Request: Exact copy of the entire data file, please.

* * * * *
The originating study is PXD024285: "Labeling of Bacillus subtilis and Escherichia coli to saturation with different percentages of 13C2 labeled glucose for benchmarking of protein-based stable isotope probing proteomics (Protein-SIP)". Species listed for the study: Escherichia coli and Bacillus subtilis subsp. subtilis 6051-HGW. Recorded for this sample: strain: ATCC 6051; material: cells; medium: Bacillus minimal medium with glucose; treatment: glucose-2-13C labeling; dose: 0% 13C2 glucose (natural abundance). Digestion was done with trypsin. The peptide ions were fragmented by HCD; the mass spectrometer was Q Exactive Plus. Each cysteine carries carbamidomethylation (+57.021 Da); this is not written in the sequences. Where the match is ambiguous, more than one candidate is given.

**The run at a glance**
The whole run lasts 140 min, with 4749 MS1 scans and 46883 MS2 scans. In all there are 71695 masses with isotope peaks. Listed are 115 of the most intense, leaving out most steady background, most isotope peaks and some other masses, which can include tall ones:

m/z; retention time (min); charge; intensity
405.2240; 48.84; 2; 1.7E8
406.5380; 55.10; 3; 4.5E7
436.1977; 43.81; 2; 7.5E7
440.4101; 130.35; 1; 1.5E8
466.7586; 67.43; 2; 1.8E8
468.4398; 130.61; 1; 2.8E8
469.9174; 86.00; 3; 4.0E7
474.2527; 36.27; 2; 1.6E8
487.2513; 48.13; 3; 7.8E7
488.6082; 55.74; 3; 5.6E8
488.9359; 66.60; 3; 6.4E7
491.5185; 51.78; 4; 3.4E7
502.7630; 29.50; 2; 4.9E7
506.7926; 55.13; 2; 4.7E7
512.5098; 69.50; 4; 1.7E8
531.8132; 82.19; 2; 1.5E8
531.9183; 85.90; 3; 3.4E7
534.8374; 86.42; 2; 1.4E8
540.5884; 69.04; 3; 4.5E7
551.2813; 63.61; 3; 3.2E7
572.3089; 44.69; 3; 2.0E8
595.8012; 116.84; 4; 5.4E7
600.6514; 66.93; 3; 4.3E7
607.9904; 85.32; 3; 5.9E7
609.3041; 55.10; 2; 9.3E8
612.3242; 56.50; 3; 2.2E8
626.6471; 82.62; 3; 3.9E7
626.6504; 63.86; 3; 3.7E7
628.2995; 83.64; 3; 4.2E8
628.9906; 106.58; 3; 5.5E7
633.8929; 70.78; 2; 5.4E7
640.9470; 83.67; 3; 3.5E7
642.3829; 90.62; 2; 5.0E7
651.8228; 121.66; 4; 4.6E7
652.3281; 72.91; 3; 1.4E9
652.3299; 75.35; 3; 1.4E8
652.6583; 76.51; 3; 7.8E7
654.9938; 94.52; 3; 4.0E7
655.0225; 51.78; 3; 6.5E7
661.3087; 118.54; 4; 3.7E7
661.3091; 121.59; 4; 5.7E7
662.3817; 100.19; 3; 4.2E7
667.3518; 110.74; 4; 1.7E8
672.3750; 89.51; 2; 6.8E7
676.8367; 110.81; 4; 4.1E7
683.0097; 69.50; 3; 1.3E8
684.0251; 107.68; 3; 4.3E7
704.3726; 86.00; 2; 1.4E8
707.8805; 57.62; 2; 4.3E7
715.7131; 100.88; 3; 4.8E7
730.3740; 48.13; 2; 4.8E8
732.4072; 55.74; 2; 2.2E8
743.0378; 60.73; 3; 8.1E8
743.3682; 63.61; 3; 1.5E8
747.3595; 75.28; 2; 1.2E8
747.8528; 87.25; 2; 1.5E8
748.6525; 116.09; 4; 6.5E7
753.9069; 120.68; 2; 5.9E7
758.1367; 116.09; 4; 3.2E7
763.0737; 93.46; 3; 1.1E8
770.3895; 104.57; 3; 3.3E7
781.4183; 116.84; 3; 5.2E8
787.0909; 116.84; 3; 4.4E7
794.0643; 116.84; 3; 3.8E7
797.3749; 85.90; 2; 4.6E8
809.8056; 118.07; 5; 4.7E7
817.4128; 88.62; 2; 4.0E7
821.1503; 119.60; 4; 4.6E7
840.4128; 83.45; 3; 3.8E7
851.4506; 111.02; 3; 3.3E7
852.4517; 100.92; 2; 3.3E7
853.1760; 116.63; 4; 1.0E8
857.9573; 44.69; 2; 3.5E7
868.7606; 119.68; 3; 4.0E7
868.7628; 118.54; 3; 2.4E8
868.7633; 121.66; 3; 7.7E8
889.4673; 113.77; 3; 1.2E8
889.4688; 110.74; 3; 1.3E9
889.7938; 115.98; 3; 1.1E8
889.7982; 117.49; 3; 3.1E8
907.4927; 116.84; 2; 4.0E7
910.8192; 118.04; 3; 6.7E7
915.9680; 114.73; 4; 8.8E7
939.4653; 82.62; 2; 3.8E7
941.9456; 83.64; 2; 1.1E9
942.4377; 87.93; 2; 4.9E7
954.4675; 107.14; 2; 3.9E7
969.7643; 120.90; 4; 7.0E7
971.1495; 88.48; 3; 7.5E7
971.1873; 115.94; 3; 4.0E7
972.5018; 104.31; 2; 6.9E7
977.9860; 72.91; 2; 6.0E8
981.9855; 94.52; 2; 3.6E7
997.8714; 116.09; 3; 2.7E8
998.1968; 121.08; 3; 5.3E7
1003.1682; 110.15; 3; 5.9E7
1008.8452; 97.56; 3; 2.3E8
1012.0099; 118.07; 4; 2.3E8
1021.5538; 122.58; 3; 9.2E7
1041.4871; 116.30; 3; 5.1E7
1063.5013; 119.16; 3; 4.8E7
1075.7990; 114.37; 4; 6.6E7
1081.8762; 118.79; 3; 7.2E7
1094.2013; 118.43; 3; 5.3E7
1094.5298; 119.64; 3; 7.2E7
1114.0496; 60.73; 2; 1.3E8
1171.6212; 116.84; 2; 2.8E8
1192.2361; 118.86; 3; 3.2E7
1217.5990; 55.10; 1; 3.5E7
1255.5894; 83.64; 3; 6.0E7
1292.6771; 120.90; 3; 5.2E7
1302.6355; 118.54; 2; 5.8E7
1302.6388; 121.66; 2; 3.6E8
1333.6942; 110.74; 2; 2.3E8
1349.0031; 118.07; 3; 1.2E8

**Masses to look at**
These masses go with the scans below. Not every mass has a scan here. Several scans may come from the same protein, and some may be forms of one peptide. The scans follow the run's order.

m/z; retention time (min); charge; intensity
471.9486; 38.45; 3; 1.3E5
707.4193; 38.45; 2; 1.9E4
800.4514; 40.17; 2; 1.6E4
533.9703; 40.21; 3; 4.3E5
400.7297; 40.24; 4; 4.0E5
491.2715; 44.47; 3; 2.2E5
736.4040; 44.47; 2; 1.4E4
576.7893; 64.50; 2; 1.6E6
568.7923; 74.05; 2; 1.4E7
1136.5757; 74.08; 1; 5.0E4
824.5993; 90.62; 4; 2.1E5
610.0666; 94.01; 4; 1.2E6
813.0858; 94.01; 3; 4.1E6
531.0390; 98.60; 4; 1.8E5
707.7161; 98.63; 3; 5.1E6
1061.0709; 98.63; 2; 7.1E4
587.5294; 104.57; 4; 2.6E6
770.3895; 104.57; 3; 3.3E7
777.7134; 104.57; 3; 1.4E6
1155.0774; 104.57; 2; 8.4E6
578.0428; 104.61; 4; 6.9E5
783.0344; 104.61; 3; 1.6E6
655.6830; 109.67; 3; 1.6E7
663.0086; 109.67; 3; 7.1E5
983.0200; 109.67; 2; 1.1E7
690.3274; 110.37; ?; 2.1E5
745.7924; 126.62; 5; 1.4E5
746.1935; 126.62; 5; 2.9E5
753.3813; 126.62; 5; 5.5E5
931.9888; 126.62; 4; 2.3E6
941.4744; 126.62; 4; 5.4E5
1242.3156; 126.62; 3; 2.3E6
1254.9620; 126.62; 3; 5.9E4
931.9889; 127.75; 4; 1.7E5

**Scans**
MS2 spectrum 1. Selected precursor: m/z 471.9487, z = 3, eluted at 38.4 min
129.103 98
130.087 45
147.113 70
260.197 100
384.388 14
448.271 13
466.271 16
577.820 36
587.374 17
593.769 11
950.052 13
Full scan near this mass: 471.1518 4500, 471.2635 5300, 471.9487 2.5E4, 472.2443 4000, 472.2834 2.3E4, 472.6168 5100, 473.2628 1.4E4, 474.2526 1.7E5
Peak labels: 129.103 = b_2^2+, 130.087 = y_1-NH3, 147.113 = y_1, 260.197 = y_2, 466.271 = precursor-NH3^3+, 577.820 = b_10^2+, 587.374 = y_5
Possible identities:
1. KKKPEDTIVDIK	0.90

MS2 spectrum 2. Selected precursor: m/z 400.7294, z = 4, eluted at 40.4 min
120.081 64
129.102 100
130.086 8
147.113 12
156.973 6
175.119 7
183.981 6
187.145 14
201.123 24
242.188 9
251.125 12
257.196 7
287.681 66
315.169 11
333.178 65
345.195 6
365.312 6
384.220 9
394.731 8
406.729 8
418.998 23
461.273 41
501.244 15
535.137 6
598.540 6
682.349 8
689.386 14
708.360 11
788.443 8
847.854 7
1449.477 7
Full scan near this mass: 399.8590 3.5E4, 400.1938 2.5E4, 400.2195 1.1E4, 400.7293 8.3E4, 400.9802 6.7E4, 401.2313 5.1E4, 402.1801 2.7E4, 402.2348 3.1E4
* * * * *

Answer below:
The originating study is PXD024285: "Labeling of Bacillus subtilis and Escherichia coli to saturation with different percentages of 13C2 labeled glucose for benchmarking of protein-based stable isotope probing proteomics (Protein-SIP)". Species listed for the study: Escherichia coli and Bacillus subtilis subsp. subtilis 6051-HGW. Recorded for this sample: strain: ATCC 6051; material: cells; medium: Bacillus minimal medium with glucose; treatment: glucose-2-13C labeling; dose: 0% 13C2 glucose (natural abundance). Digestion was done with trypsin. The peptide ions were fragmented by HCD; the mass spectrometer was Q Exactive Plus. Each cysteine carries carbamidomethylation (+57.021 Da); this is not written in the sequences. Where the match is ambiguous, more than one candidate is given.

**The run at a glance**
The whole run lasts 140 min, with 4749 MS1 scans and 46883 MS2 scans. In all there are 71695 masses with isotope peaks. Listed are 115 of the most intense, leaving out most steady background, most isotope peaks and some other masses, which can include tall ones:

m/z; retention time (min); charge; intensity
405.2240; 48.84; 2; 1.7E8
406.5380; 55.10; 3; 4.5E7
436.1977; 43.81; 2; 7.5E7
440.4101; 130.35; 1; 1.5E8
466.7586; 67.43; 2; 1.8E8
468.4398; 130.61; 1; 2.8E8
469.9174; 86.00; 3; 4.0E7
474.2527; 36.27; 2; 1.6E8
487.2513; 48.13; 3; 7.8E7
488.6082; 55.74; 3; 5.6E8
488.9359; 66.60; 3; 6.4E7
491.5185; 51.78; 4; 3.4E7
502.7630; 29.50; 2; 4.9E7
506.7926; 55.13; 2; 4.7E7
512.5098; 69.50; 4; 1.7E8
531.8132; 82.19; 2; 1.5E8
531.9183; 85.90; 3; 3.4E7
534.8374; 86.42; 2; 1.4E8
540.5884; 69.04; 3; 4.5E7
551.2813; 63.61; 3; 3.2E7
572.3089; 44.69; 3; 2.0E8
595.8012; 116.84; 4; 5.4E7
600.6514; 66.93; 3; 4.3E7
607.9904; 85.32; 3; 5.9E7
609.3041; 55.10; 2; 9.3E8
612.3242; 56.50; 3; 2.2E8
626.6471; 82.62; 3; 3.9E7
626.6504; 63.86; 3; 3.7E7
628.2995; 83.64; 3; 4.2E8
628.9906; 106.58; 3; 5.5E7
633.8929; 70.78; 2; 5.4E7
640.9470; 83.67; 3; 3.5E7
642.3829; 90.62; 2; 5.0E7
651.8228; 121.66; 4; 4.6E7
652.3281; 72.91; 3; 1.4E9
652.3299; 75.35; 3; 1.4E8
652.6583; 76.51; 3; 7.8E7
654.9938; 94.52; 3; 4.0E7
655.0225; 51.78; 3; 6.5E7
661.3087; 118.54; 4; 3.7E7
661.3091; 121.59; 4; 5.7E7
662.3817; 100.19; 3; 4.2E7
667.3518; 110.74; 4; 1.7E8
672.3750; 89.51; 2; 6.8E7
676.8367; 110.81; 4; 4.1E7
683.0097; 69.50; 3; 1.3E8
684.0251; 107.68; 3; 4.3E7
704.3726; 86.00; 2; 1.4E8
707.8805; 57.62; 2; 4.3E7
715.7131; 100.88; 3; 4.8E7
730.3740; 48.13; 2; 4.8E8
732.4072; 55.74; 2; 2.2E8
743.0378; 60.73; 3; 8.1E8
743.3682; 63.61; 3; 1.5E8
747.3595; 75.28; 2; 1.2E8
747.8528; 87.25; 2; 1.5E8
748.6525; 116.09; 4; 6.5E7
753.9069; 120.68; 2; 5.9E7
758.1367; 116.09; 4; 3.2E7
763.0737; 93.46; 3; 1.1E8
770.3895; 104.57; 3; 3.3E7
781.4183; 116.84; 3; 5.2E8
787.0909; 116.84; 3; 4.4E7
794.0643; 116.84; 3; 3.8E7
797.3749; 85.90; 2; 4.6E8
809.8056; 118.07; 5; 4.7E7
817.4128; 88.62; 2; 4.0E7
821.1503; 119.60; 4; 4.6E7
840.4128; 83.45; 3; 3.8E7
851.4506; 111.02; 3; 3.3E7
852.4517; 100.92; 2; 3.3E7
853.1760; 116.63; 4; 1.0E8
857.9573; 44.69; 2; 3.5E7
868.7606; 119.68; 3; 4.0E7
868.7628; 118.54; 3; 2.4E8
868.7633; 121.66; 3; 7.7E8
889.4673; 113.77; 3; 1.2E8
889.4688; 110.74; 3; 1.3E9
889.7938; 115.98; 3; 1.1E8
889.7982; 117.49; 3; 3.1E8
907.4927; 116.84; 2; 4.0E7
910.8192; 118.04; 3; 6.7E7
915.9680; 114.73; 4; 8.8E7
939.4653; 82.62; 2; 3.8E7
941.9456; 83.64; 2; 1.1E9
942.4377; 87.93; 2; 4.9E7
954.4675; 107.14; 2; 3.9E7
969.7643; 120.90; 4; 7.0E7
971.1495; 88.48; 3; 7.5E7
971.1873; 115.94; 3; 4.0E7
972.5018; 104.31; 2; 6.9E7
977.9860; 72.91; 2; 6.0E8
981.9855; 94.52; 2; 3.6E7
997.8714; 116.09; 3; 2.7E8
998.1968; 121.08; 3; 5.3E7
1003.1682; 110.15; 3; 5.9E7
1008.8452; 97.56; 3; 2.3E8
1012.0099; 118.07; 4; 2.3E8
1021.5538; 122.58; 3; 9.2E7
1041.4871; 116.30; 3; 5.1E7
1063.5013; 119.16; 3; 4.8E7
1075.7990; 114.37; 4; 6.6E7
1081.8762; 118.79; 3; 7.2E7
1094.2013; 118.43; 3; 5.3E7
1094.5298; 119.64; 3; 7.2E7
1114.0496; 60.73; 2; 1.3E8
1171.6212; 116.84; 2; 2.8E8
1192.2361; 118.86; 3; 3.2E7
1217.5990; 55.10; 1; 3.5E7
1255.5894; 83.64; 3; 6.0E7
1292.6771; 120.90; 3; 5.2E7
1302.6355; 118.54; 2; 5.8E7
1302.6388; 121.66; 2; 3.6E8
1333.6942; 110.74; 2; 2.3E8
1349.0031; 118.07; 3; 1.2E8

**Masses to look at**
These masses go with the scans below. Not every mass has a scan here. Several scans may come from the same protein, and some may be forms of one peptide. The scans follow the run's order.

m/z; retention time (min); charge; intensity
471.9486; 38.45; 3; 1.3E5
707.4193; 38.45; 2; 1.9E4
800.4514; 40.17; 2; 1.6E4
533.9703; 40.21; 3; 4.3E5
400.7297; 40.24; 4; 4.0E5
491.2715; 44.47; 3; 2.2E5
736.4040; 44.47; 2; 1.4E4
576.7893; 64.50; 2; 1.6E6
568.7923; 74.05; 2; 1.4E7
1136.5757; 74.08; 1; 5.0E4
824.5993; 90.62; 4; 2.1E5
610.0666; 94.01; 4; 1.2E6
813.0858; 94.01; 3; 4.1E6
531.0390; 98.60; 4; 1.8E5
707.7161; 98.63; 3; 5.1E6
1061.0709; 98.63; 2; 7.1E4
587.5294; 104.57; 4; 2.6E6
770.3895; 104.57; 3; 3.3E7
777.7134; 104.57; 3; 1.4E6
1155.0774; 104.57; 2; 8.4E6
578.0428; 104.61; 4; 6.9E5
783.0344; 104.61; 3; 1.6E6
655.6830; 109.67; 3; 1.6E7
663.0086; 109.67; 3; 7.1E5
983.0200; 109.67; 2; 1.1E7
690.3274; 110.37; ?; 2.1E5
745.7924; 126.62; 5; 1.4E5
746.1935; 126.62; 5; 2.9E5
753.3813; 126.62; 5; 5.5E5
931.9888; 126.62; 4; 2.3E6
941.4744; 126.62; 4; 5.4E5
1242.3156; 126.62; 3; 2.3E6
1254.9620; 126.62; 3; 5.9E4
931.9889; 127.75; 4; 1.7E5

**Scans**
MS2 spectrum 1. Selected precursor: m/z 471.9487, z = 3, eluted at 38.4 min
129.103 98
130.087 45
147.113 70
260.197 100
384.388 14
448.271 13
466.271 16
577.820 36
587.374 17
593.769 11
950.052 13
Full scan near this mass: 471.1518 4500, 471.2635 5300, 471.9487 2.5E4, 472.2443 4000, 472.2834 2.3E4, 472.6168 5100, 473.2628 1.4E4, 474.2526 1.7E5
Peak labels: 129.103 = b_2^2+, 130.087 = y_1-NH3, 147.113 = y_1, 260.197 = y_2, 466.271 = precursor-NH3^3+, 577.820 = b_10^2+, 587.374 = y_5
Possible identities:
1. KKKPEDTIVDIK	0.90

MS2 spectrum 2. Selected precursor: m/z 400.7294, z = 4, eluted at 40.4 min
120.081 64
129.102 100
130.086 8
147.113 12
156.973 6
175.119 7
183.981 6
187.145 14
201.123 24
242.188 9
251.125 12
257.196 7
287.681 66
315.169 11
333.178 65
345.195 6
365.312 6
384.220 9
394.731 8
406.729 8
418.998 23
461.273 41
501.244 15
535.137 6
598.540 6
682.349 8
689.386 14
708.360 11
788.443 8
847.854 7
1449.477 7
Full scan near this mass: 399.8590 3.5E4, 400.1938 2.5E4, 400.2195 1.1E4, 400.7293 8.3E4, 400.9802 6.7E4, 401.2313 5.1E4, 402.1801 2.7E4, 402.2348 3.1E4